Friday, May 16
Miles Head, 1B, A’s (Midland, AA): 3-4, R, HR. Head is struggling once again, now in his third go-round in Double-A. It was already a tough profile as a right-handed-hitting first baseman, but Head’s power outage is enough to diminish his status as a prospect. For what it’s worth, Head also homered again on Sunday.
Daniel Norris, RHP, Blue Jays (Dunedin, A+): 6 2/3 IP, 4 H, R, BB, 6 K. Norris and his power arsenal have been plagued over the years by control problems. He’s made great strides in that area, however, and the on-field product shows with a sub-1.00 ERA.
Josh Prince, 2B, Brewers (Huntsville, AA): 2-4, 2 R, 2 HR. Prince is running out of time to still qualify as a prospect and doesn’t have the hit tool to play every day. Howver, he does have plus speed, a good eye at the plate, and the experience and ability to play all three infield positions and every spot in the outfield, so there could be a spot for him in Milwaukee.
Breyvic Valera, 2B, Cardinals (Palm Beach, A+): 5-7, BB. With no power whatsoever, nor any attempt to hit for any, Valera’s ceiling is limited. He makes up for it with a plus hit tool that could allow him to hit .300 in the majors, though it would be relatively empty. He’s also stuck at second base because of his below-average arm. Valera went 4-for-4 on Sunday to finish the weekend hitting .339.
Paul Blackburn, RHP, Cubs (Kane County, A-): 6 IP, 2 H, R, BB, 8 K. Blackburn has taken a huge step forward with his control this season. He’s a potential mid-rotation starter who could move more quickly now than previously expected.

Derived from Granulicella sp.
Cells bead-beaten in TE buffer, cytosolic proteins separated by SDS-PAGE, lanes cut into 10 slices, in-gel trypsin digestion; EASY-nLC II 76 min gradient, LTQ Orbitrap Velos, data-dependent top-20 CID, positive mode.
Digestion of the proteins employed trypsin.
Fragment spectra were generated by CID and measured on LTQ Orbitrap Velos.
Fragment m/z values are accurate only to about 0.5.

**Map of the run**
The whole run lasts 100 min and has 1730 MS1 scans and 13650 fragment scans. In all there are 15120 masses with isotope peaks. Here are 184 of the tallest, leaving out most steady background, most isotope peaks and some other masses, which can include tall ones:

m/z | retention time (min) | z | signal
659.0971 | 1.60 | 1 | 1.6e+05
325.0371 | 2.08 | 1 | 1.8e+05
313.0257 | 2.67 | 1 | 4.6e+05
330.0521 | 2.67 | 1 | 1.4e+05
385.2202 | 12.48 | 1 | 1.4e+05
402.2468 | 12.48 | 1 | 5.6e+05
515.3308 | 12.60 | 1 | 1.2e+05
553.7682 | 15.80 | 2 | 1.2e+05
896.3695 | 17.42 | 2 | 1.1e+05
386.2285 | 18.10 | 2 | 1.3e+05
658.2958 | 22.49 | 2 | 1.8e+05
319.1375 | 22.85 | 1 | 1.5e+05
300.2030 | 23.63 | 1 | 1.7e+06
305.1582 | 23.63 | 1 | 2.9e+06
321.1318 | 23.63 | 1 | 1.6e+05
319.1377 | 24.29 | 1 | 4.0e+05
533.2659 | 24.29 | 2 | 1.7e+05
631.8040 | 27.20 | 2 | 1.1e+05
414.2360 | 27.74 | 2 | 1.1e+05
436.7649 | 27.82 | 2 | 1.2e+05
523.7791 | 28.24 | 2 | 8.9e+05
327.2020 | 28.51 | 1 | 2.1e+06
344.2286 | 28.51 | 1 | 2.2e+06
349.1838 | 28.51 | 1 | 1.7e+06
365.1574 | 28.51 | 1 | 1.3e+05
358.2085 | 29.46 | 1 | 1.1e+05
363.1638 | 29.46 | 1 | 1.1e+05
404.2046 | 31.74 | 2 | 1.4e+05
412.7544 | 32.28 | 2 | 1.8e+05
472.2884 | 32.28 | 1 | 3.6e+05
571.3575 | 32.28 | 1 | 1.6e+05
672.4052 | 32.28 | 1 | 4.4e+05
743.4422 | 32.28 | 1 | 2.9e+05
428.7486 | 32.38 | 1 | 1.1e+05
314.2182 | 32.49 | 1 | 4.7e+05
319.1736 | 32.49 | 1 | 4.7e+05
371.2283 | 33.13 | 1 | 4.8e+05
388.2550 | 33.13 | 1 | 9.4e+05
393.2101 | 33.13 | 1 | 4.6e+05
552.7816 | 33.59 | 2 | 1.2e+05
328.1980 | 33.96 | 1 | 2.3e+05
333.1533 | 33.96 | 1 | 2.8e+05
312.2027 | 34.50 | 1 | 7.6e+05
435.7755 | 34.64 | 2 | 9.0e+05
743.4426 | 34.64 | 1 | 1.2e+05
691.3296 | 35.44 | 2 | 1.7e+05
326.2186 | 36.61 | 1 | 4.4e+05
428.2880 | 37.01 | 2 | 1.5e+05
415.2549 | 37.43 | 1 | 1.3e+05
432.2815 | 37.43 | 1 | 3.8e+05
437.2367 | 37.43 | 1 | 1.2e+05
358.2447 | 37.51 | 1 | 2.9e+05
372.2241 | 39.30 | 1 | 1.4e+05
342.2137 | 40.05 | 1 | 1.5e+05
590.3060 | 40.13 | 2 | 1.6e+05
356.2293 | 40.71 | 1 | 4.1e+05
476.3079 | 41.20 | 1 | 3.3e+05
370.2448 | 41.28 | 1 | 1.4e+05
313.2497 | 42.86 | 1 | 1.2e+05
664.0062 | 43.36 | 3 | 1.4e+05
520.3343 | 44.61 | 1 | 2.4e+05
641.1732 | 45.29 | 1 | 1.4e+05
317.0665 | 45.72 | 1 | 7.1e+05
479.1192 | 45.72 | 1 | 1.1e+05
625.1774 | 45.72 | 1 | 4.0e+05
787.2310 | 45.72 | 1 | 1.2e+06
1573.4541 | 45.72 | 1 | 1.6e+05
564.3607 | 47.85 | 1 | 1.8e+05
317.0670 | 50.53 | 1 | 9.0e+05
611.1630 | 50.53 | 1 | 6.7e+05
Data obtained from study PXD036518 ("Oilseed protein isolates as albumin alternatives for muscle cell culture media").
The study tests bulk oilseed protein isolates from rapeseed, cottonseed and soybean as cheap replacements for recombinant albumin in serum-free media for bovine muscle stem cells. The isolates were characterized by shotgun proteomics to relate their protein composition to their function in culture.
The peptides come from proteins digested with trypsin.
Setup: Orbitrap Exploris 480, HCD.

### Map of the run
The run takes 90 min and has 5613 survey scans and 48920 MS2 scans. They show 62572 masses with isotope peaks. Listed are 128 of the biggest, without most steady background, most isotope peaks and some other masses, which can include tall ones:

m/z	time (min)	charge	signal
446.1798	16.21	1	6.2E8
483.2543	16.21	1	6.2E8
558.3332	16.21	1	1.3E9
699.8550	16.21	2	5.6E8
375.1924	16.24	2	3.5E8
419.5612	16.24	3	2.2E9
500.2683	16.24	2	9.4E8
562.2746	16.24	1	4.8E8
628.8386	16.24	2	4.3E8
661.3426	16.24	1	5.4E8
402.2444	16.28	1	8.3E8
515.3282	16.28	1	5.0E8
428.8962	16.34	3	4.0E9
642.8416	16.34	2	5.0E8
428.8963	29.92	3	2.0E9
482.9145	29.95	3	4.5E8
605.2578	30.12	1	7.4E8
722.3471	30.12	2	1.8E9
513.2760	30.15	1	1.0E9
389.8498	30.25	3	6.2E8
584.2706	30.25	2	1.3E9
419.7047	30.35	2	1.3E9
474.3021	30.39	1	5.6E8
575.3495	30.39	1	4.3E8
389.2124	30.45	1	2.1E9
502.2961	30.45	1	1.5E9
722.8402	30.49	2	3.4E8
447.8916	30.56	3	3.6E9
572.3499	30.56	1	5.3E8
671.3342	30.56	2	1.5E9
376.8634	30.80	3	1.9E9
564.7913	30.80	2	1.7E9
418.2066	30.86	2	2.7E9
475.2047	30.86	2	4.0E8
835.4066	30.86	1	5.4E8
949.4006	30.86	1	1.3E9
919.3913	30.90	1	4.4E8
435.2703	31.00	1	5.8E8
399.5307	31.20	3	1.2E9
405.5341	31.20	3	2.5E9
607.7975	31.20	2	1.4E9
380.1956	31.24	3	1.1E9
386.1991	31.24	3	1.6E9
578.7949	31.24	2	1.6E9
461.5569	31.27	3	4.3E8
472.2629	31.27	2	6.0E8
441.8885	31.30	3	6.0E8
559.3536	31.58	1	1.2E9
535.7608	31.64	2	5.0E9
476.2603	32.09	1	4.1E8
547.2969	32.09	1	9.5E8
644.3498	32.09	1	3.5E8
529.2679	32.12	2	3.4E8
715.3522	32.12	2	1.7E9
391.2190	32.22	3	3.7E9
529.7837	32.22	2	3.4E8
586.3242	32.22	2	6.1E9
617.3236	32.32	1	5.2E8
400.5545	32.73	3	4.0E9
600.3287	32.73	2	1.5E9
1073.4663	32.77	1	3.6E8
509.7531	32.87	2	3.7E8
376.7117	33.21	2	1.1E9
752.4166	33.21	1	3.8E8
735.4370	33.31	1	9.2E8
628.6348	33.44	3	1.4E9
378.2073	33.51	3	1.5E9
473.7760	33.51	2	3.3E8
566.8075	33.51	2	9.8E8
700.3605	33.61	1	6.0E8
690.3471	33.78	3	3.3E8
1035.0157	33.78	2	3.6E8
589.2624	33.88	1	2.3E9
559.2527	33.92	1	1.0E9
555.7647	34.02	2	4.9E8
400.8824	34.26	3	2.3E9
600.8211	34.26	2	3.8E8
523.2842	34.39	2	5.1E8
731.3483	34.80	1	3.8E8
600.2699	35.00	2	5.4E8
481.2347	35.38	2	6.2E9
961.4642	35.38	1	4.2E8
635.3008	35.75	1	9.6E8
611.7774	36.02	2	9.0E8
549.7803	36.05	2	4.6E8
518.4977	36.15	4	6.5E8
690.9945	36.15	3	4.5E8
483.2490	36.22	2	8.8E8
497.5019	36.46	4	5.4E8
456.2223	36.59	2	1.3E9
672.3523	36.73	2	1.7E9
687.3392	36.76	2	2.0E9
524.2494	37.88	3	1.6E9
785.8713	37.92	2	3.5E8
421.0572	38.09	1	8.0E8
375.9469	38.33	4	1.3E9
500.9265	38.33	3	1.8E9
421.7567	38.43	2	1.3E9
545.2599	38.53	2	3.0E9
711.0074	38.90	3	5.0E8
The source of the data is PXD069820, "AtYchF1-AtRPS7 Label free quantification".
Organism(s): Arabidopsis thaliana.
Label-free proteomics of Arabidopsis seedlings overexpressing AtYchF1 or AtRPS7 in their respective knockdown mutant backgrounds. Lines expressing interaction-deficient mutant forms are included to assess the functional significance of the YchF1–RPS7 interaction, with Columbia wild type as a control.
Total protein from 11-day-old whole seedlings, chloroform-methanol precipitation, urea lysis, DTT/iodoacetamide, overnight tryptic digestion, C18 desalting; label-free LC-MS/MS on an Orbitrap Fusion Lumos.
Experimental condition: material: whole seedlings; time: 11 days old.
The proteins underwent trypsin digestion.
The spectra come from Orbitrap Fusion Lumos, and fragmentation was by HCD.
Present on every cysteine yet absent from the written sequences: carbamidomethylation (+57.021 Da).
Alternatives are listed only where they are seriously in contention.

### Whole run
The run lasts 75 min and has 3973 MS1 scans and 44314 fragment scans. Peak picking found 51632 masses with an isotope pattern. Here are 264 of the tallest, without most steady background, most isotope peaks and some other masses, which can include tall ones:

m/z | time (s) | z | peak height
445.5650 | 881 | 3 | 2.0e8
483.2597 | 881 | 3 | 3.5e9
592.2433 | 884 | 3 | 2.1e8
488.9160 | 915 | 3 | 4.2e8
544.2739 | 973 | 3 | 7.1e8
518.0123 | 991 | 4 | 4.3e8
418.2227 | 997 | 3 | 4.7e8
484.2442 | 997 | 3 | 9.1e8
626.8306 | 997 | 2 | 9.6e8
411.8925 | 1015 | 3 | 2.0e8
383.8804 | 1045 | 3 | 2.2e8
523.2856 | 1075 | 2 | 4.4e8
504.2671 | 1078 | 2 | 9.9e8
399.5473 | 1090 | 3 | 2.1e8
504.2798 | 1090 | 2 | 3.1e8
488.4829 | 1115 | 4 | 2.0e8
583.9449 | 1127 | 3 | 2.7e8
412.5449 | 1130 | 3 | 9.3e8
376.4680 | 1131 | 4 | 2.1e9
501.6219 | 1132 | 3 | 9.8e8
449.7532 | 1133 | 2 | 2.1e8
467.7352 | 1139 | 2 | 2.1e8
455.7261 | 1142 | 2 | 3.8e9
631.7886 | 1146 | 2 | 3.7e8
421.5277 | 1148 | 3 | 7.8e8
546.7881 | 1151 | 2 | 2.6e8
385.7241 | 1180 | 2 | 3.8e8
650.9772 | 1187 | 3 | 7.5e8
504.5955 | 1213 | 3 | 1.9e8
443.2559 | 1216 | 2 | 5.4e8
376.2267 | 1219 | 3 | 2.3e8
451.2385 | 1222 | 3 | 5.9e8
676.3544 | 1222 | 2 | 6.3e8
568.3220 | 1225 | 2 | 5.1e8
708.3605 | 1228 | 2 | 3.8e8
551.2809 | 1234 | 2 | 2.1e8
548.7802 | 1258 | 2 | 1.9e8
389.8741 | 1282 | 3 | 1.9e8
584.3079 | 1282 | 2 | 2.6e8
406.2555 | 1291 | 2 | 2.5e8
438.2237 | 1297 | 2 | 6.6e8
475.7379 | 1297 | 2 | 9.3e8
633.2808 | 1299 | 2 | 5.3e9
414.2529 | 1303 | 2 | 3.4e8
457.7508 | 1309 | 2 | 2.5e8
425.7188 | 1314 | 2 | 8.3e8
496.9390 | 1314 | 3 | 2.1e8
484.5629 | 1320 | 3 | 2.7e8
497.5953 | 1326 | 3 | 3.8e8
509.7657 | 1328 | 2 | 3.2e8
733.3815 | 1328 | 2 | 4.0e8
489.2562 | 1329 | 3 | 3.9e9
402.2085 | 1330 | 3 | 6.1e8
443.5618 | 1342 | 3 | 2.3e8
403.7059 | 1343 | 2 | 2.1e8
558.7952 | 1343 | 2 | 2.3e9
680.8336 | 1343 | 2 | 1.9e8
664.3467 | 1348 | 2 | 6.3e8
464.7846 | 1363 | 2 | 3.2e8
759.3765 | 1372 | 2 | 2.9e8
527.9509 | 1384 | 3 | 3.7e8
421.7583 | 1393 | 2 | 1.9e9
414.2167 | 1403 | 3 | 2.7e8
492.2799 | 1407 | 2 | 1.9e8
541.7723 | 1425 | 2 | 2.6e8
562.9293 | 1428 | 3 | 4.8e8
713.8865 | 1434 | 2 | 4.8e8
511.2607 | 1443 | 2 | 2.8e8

Braden Shipley, RHP, Diamondbacks (South Bend, A-): 6 IP, 5 H, 3 R, 2 BB, 8 K. Shipley is getting hit around a little harder than the Diamondbacks probably anticipated, but he’s throwing strikes and missing bats in his first attempt at a full-season league, which are good signs.
Kyle Crick, RHP, Giants (Richmond, AA): 6 IP, 2 H, 0 R, 1 BB, 6 K. Crick doesn’t get hit very hard, so when he throws strikes, he can be incredibly effective. That’s now back-to-back starts with just one walk, although this one went twice as long as the last outing.
Joey Gallo, 3B, Rangers (Myrtle Beach, A+): 4-4, 4 R, 3 HR. No player in the minors is making as big of a jump as Gallo has thus far this season. The big hypothetical was what would happen if he cut down the strikeouts and allowed the power to play. We’re finding out this season. Gallo also homered on Saturday, and on Sunday, he struck out for the first time in a week.
Robert Stephenson, RHP, Reds (Pensacola, AA): 7 IP, 4 H, 3 ER, BB, 8 K. Stephenson has battled his control this season, but even with the inconsistencies, he’s managed to miss bats, giving the Reds little reason for concern.
Saturday, May 17
Carlos Correa, SS, Astros (Lancaster, A+): 2-5, R, 2 2B. Correa has picked up this season right where he left off last season, hitting everything in sight with little issue. The only real question about Correa is just how much power he’s going to develop, as we’ve yet to see him tap into the power that many believe is in his 6’4” frame.
Dylan Covey, RHP, A’s (Beloit, A-): 7 IP, 4 H, 0 R, 3 BB, 3 K. The ceiling isn’t high and Covey isn’t missing many bats, but he throws a lot of strikes and gets a couple of above-average breaking pitches over the plate, which gives him a chance to move up as a starter.